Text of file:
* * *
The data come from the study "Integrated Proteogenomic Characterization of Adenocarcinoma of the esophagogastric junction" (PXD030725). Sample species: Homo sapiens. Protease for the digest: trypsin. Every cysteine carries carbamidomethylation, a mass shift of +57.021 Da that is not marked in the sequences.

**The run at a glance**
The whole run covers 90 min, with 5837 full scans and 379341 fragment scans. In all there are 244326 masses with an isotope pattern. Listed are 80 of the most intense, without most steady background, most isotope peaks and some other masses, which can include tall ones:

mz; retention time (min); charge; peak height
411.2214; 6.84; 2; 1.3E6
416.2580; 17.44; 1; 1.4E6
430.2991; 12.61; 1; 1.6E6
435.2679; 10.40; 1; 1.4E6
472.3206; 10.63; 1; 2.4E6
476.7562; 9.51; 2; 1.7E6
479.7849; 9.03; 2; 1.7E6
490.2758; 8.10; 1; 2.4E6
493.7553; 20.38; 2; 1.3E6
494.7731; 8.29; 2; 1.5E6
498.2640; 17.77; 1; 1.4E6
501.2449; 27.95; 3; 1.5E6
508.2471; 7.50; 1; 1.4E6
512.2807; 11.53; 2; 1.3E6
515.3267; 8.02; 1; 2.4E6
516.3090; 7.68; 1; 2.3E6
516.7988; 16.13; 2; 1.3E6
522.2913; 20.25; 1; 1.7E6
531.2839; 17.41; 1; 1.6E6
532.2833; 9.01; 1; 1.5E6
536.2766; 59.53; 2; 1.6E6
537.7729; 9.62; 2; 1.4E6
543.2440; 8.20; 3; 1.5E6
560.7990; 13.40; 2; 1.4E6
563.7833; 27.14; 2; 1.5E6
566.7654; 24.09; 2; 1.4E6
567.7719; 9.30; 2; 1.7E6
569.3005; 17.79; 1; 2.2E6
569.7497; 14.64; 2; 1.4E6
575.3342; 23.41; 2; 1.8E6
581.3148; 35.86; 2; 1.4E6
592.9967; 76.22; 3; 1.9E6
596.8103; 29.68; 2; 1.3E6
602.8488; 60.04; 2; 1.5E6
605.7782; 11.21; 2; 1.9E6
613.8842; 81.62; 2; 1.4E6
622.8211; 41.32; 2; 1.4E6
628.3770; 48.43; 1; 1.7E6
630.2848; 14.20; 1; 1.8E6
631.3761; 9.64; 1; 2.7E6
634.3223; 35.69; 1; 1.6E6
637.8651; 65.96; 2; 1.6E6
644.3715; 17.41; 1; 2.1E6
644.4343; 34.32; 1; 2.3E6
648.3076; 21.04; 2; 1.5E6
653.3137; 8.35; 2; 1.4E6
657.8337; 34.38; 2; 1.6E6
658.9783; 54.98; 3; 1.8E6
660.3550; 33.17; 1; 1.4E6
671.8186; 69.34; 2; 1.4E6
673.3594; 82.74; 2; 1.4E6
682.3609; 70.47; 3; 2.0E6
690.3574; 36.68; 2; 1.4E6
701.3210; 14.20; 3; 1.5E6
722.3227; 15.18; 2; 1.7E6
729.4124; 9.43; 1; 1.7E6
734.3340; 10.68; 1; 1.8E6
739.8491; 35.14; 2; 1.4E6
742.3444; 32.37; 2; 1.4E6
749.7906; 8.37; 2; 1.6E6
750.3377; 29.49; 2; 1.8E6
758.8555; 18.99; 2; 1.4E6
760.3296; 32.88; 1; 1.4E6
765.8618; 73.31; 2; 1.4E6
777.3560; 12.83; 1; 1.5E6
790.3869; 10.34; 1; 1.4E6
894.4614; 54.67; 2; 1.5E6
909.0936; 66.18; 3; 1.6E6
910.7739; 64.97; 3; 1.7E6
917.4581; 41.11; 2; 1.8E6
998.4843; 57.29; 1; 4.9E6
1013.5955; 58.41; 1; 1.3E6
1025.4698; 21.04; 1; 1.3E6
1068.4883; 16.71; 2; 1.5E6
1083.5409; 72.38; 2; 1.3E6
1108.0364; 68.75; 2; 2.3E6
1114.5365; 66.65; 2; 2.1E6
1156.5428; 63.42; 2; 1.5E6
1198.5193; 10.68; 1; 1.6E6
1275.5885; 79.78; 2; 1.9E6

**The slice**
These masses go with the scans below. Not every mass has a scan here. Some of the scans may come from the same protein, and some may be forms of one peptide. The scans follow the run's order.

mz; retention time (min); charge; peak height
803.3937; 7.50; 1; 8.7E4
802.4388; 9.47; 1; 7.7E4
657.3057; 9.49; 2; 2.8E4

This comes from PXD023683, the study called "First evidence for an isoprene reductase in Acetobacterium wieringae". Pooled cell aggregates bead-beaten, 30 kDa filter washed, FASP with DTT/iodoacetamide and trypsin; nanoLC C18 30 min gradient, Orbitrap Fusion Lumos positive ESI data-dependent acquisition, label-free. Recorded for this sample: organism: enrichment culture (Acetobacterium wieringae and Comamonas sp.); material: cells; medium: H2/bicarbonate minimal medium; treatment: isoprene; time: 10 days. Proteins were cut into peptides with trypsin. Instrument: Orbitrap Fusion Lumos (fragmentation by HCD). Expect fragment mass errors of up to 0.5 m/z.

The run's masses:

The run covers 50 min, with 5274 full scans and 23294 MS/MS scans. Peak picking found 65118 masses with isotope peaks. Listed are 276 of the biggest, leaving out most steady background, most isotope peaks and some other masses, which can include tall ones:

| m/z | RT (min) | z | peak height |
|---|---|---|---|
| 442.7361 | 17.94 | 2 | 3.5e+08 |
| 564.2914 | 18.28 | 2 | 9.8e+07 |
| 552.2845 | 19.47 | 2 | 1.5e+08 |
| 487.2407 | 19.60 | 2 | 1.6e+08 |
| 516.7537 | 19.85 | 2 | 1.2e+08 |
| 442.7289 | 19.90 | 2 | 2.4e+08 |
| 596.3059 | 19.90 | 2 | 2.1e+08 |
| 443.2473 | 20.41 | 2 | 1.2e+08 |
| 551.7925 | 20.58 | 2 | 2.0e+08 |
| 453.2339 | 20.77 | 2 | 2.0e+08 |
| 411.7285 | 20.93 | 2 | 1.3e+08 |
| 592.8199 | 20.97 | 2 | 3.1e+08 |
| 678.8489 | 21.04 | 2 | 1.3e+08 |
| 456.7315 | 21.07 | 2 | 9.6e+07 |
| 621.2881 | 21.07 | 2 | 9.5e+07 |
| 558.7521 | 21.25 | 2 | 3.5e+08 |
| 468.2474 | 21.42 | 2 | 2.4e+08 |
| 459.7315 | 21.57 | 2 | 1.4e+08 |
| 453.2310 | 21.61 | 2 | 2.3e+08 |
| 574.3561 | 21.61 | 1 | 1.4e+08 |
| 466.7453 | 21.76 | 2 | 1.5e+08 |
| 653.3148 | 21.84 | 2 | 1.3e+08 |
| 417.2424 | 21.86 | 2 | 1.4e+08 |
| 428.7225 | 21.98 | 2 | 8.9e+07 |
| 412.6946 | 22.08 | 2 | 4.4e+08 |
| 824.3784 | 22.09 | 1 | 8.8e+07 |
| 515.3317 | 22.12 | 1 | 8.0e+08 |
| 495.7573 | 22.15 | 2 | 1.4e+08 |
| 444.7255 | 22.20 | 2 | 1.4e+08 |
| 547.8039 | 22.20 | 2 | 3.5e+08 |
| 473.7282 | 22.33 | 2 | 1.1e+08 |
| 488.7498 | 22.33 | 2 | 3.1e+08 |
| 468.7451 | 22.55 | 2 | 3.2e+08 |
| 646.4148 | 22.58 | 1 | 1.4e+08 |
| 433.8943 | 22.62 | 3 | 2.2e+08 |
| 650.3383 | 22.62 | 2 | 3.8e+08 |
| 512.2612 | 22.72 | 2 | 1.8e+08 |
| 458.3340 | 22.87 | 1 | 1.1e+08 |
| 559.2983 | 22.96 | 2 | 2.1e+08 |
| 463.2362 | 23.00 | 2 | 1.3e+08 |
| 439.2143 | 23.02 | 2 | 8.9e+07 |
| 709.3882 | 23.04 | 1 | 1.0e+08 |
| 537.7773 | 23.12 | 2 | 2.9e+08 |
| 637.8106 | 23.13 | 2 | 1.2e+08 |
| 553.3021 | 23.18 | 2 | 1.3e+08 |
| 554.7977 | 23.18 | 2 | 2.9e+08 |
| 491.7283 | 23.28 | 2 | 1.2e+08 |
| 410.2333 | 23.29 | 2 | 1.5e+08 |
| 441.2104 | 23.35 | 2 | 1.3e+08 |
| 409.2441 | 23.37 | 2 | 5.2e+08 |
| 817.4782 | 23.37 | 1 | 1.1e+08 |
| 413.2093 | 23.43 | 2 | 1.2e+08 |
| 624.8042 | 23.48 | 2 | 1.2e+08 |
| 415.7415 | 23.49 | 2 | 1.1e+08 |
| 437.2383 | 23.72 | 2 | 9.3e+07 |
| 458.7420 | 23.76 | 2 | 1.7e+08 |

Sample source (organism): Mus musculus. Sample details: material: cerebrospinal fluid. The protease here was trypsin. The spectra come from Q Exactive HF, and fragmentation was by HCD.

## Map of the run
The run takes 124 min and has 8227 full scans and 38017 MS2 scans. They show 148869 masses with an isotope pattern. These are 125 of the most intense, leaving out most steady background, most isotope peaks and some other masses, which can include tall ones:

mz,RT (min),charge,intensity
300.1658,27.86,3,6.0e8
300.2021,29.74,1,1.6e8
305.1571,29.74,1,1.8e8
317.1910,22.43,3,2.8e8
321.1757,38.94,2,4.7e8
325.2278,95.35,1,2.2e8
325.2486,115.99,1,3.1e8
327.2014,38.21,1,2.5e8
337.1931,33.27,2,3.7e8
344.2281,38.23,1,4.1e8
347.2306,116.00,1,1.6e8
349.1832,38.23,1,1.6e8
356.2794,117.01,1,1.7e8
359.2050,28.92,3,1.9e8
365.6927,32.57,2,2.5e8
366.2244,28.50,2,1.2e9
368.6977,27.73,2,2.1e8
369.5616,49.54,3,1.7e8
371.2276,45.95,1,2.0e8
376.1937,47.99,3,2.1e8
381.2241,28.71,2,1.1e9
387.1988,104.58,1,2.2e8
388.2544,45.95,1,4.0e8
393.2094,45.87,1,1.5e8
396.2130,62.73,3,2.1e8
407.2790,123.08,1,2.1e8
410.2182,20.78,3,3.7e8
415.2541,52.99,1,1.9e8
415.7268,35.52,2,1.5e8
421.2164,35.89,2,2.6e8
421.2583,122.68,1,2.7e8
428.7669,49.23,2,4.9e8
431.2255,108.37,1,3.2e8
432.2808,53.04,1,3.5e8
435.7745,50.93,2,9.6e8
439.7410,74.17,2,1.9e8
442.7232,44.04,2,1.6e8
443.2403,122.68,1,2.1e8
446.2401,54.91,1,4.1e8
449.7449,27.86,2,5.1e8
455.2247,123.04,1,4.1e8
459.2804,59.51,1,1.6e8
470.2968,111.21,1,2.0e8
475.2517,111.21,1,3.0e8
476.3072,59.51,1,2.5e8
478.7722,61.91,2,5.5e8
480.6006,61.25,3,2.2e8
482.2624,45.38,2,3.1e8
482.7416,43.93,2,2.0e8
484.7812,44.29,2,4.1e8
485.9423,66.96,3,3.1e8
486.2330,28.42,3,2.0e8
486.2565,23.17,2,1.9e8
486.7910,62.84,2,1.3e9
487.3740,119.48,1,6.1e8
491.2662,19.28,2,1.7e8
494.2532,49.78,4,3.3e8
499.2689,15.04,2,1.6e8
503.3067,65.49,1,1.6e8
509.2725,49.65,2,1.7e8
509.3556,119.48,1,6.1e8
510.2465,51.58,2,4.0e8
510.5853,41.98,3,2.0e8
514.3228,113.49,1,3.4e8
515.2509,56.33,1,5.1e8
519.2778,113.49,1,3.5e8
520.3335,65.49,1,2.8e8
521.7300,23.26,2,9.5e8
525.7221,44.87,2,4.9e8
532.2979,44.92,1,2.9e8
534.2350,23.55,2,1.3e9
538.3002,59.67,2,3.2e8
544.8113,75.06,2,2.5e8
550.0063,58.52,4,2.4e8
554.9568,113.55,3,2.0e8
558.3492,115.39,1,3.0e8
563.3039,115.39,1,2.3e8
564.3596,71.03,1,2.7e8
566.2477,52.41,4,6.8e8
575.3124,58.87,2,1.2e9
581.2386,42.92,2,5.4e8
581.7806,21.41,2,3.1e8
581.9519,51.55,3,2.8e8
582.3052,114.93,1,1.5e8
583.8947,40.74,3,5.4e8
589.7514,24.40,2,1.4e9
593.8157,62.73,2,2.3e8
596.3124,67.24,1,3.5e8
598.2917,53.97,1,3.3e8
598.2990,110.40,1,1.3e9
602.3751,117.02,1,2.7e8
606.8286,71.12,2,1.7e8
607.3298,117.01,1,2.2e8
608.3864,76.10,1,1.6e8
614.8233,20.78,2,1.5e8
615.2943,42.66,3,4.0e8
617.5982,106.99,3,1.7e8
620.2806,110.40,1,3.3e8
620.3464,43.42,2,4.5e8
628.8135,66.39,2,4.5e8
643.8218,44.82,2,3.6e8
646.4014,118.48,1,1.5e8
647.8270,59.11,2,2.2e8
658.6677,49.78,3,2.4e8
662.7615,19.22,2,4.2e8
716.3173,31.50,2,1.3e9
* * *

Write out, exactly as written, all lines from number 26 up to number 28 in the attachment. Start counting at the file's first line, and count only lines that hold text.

537.7729; 9.62; 2; 1.4E6
543.2440; 8.20; 3; 1.5E6
560.7990; 13.40; 2; 1.4E6